Rep. Peggy Flanagan, White Earth Ojibwe, “If wild rice no longer exists, we no longer exist.”
Water is life? Not so much in Minnesota.
The Minnesota Legislature, supported by the mining industry, voted to weaken water standards for sulfates in areas where wild rice grows. Wild rice is the essential Ojibwe food. The Senate voted Monday to withdraw the water standards that have been in place for a decade by a vote of 38 to 28.
The Associated Press reports that senators also voted to add $500,000 for restoration work to the bill, which passed the House 78-45 last week, so the legislation will have to go back to the House before it goes to Gov. Mark Dayton. The governor has not publicly said whether he’ll sign or veto the measure.
Last month when the bill (without the restoration funding) was before the House, Rep. Peggy Flanagan spoke against weakening the water standards. “If wild rice no longer exists, we no longer exist,” she said. Flanagan, White Earth Ojibwe, is a Democrat-Farm-Labor candidate for Lt. Governor. “This is our home. We can’t go anywhere else. So if manoomin goes away, we go away. Maybe that’s the point.”
Mining companies, as well as Northern Minnesota communities, complained that the standards were too stringent and expensive. Rep. Dale Lueck, R-Aitkin, told Ag Week that he worked with representatives from mining areas that are the focus of the bill. He said the bill will “continue to protect wild rice” while allowing mines to remain working.
PolyMet Mining Corporation has proposed a copper-nickel mine near Hoyt Lake. The mining permit has not yet been issued, but under the old rules, the company would have had to treat the open pit mine and tailings indefinitely to remove sulfate from the water. According to the Star Tribune that would have cost the company about $1 billion. “Without a sulfate standard, the cost would be significantly less,” the Star Tribune reported.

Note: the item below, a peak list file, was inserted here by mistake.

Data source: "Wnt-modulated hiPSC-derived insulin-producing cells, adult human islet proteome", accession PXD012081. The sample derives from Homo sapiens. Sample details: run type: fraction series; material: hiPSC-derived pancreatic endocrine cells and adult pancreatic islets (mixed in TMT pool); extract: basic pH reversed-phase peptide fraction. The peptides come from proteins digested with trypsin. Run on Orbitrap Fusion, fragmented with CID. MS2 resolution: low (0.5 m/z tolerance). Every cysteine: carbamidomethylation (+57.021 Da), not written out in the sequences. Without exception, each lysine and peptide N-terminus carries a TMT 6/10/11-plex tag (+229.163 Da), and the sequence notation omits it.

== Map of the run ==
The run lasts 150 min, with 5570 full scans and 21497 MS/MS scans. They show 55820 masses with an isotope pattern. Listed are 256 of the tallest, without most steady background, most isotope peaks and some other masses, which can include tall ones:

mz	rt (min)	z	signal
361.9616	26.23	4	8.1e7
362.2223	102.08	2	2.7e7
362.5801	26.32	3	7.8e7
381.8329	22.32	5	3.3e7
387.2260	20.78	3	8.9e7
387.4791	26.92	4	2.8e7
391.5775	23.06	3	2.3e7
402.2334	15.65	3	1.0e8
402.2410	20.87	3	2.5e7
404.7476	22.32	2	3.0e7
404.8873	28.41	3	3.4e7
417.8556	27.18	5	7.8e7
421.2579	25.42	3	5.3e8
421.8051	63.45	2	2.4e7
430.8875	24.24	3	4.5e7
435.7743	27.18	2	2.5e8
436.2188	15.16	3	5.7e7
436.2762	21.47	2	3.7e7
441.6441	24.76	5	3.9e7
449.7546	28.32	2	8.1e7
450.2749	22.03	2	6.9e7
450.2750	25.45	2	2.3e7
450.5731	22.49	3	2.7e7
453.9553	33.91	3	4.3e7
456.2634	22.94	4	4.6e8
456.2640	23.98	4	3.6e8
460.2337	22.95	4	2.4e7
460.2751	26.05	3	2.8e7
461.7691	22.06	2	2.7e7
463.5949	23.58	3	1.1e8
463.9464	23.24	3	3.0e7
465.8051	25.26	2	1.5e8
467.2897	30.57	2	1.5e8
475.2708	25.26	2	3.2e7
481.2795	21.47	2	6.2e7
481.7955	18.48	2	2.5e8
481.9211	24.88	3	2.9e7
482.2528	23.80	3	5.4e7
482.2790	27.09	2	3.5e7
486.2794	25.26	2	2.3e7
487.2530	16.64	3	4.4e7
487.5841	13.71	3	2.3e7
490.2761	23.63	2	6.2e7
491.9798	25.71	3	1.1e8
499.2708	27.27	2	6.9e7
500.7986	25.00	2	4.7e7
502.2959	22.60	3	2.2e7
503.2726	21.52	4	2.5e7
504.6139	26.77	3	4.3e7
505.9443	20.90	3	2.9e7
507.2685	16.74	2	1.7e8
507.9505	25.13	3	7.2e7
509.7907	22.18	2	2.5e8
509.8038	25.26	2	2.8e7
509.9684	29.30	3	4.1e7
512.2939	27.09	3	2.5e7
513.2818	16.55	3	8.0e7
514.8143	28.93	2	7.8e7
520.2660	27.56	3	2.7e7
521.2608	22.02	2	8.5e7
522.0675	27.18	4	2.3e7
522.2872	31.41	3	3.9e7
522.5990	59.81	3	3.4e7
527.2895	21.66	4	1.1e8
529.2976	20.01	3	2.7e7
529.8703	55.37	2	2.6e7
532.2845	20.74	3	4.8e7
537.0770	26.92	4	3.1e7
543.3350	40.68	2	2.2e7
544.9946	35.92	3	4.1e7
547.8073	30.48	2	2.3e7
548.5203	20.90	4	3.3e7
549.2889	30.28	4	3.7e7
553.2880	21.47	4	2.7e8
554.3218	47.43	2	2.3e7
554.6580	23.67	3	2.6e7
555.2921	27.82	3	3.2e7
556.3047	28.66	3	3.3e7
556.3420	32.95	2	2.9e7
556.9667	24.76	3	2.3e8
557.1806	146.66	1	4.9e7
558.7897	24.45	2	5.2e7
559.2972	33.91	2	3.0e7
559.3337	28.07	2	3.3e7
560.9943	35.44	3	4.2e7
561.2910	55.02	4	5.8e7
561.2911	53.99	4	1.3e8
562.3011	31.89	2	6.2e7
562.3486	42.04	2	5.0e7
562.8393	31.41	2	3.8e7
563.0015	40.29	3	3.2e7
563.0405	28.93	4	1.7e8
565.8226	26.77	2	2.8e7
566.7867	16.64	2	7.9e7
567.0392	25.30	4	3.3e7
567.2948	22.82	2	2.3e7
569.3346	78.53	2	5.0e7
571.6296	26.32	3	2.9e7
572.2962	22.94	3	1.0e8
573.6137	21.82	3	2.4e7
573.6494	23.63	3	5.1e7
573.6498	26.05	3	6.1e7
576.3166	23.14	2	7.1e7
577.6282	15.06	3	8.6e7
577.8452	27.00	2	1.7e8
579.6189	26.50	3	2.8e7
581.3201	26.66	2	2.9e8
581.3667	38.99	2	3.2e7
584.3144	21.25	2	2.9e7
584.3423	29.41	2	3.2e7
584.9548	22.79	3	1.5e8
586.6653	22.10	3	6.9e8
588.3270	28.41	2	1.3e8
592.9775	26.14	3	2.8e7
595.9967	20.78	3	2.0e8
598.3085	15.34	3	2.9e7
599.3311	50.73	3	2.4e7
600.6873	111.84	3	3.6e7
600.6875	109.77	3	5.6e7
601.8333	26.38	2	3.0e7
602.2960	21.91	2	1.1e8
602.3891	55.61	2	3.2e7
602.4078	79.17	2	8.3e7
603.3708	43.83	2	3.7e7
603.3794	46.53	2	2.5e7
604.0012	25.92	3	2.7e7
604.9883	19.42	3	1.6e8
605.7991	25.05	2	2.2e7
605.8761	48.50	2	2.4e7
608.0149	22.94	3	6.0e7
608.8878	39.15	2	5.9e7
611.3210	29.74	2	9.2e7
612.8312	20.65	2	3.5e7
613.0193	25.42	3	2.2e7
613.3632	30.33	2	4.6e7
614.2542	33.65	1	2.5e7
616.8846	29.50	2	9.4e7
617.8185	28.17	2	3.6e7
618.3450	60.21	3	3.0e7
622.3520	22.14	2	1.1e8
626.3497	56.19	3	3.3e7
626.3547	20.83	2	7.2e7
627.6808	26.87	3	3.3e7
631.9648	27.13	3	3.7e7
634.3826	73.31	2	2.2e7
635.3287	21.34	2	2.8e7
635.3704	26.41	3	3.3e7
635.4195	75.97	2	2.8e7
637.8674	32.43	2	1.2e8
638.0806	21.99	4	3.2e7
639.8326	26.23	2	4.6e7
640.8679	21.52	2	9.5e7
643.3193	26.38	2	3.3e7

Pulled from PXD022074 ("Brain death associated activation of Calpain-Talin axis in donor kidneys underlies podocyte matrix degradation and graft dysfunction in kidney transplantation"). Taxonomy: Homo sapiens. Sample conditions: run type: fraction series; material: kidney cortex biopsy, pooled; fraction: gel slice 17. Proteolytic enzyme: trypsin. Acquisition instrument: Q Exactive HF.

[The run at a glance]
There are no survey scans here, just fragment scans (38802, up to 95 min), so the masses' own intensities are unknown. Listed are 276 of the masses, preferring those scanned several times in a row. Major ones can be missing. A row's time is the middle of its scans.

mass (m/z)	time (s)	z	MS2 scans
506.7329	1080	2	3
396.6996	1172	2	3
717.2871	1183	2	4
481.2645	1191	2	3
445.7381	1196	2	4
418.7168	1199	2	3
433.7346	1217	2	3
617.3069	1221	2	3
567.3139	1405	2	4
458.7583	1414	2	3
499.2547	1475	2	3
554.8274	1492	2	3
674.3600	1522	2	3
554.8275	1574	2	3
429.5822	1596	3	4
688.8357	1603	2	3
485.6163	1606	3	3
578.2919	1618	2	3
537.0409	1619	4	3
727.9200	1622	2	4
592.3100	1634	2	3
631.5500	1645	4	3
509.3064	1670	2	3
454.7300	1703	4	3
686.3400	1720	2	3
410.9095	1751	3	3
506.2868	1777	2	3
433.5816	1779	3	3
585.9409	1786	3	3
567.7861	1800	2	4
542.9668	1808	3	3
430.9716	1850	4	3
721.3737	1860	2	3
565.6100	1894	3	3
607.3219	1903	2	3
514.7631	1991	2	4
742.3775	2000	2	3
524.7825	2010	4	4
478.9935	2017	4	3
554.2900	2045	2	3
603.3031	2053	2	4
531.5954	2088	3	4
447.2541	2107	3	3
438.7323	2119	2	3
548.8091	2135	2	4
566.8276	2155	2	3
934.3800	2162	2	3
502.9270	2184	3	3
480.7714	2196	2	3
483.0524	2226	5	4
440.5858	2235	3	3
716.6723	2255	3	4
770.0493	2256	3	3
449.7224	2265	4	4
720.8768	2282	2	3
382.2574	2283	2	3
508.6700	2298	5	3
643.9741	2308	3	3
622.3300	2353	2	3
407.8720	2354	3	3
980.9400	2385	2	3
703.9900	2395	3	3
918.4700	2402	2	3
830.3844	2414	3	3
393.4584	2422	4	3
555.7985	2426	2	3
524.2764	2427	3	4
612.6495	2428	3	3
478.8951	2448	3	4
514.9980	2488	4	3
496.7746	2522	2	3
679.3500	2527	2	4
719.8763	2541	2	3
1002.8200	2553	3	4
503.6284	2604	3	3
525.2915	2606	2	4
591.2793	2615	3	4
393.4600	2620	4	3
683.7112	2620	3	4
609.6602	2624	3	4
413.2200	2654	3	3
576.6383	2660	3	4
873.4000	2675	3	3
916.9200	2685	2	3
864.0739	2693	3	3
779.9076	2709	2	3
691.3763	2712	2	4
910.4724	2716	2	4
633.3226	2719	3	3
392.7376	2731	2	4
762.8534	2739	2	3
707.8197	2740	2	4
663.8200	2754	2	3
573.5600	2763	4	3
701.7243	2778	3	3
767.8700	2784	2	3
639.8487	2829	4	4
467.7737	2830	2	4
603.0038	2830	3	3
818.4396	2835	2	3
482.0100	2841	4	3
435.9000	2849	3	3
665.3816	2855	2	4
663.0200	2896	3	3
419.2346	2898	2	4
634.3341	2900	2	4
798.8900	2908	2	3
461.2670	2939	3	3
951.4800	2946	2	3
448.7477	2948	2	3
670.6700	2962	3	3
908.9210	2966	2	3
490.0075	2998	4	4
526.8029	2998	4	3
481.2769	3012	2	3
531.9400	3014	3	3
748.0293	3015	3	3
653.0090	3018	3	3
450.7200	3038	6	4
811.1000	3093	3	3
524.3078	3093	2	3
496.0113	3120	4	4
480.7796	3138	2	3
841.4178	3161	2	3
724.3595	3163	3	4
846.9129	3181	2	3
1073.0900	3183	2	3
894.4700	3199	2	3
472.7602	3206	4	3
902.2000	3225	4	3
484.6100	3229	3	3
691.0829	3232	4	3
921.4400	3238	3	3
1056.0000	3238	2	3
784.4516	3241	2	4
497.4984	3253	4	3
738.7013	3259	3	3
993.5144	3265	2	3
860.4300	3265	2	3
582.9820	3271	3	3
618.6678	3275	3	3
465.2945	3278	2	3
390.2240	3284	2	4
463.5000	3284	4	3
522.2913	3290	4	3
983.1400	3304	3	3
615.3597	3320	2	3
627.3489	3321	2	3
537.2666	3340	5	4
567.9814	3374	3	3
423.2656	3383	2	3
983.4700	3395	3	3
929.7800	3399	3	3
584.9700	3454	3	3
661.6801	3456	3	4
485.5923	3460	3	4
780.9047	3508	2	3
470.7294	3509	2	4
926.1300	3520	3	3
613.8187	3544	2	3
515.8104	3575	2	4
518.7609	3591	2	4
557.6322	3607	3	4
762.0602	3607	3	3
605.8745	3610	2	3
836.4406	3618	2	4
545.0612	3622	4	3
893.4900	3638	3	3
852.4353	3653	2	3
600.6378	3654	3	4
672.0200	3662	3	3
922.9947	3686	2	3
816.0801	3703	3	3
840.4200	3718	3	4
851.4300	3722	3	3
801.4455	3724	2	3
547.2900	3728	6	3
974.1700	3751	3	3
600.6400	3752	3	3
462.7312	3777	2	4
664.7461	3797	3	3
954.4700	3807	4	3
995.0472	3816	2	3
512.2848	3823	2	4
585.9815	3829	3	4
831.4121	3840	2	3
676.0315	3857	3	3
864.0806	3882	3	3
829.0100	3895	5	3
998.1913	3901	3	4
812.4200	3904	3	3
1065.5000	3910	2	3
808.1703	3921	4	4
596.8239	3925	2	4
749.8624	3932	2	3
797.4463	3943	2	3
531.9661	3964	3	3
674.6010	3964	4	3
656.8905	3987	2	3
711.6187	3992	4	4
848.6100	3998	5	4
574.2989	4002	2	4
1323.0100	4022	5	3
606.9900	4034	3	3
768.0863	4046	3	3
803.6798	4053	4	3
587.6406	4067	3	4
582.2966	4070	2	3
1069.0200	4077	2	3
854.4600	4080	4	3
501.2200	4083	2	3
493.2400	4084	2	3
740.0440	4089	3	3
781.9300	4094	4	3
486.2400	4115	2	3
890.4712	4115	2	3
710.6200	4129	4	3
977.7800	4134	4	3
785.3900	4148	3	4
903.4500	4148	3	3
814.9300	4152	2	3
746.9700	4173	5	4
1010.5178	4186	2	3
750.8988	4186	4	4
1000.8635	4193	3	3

The Minnesota Pollution Control Agency had already said it would bring together scientists and policymakers “to determine an alternative path forward.” And other critics have said that an outright repeal of the water standards could violate the federal Clean Water Act.
One problem is that the old water quality standard was not enforced. “Up until now, the standard has maintained that sulfate should not enter wild rice waters in higher quantities than 10 parts per million,” according to a blog post from Honor The Earth. “The new proposed rule would make a different standard for every lake and wetland with wild rice – an unbelievably complicated and costly rule to implement.” That is the rule that the Senate proposed be withdrawn.
The Minnesota Center For Environmental Advocacy, in addition to their outward support of Flanagan is also asking Gov. Mark Dayton to veto the bill, stating in a tweet, “Protect Wild Rice! Tell @GovMarkDayton to VETO #mnleg bill to strip protection for MN’s state grain, despite clear science that sulfate pollution is a problem.”
An op-ed by Kevin Dupuis, president of the Minnesota Chippewa Tribe, and Kathryn Hoffman, CEO, Minnesota Center for Environmental Advocacy, in the Star Tribune, called the legislation ‘a sell out to the very identity of Minnesotans.’
“Wild rice waters in Minnesota cannot go unprotected indefinitely. Sulfate regulations cannot be delayed or weakened. Tribes and environmental advocates might be the most vocal protectors of wild rice, but we know that the great unifier of Minnesotans is our water. Water is who we are,” wrote Dupuis and Hoffman. “It is not too late. Minnesotans — lovers of wild rice, lakes and all waters — we must unite to protect our very identity.”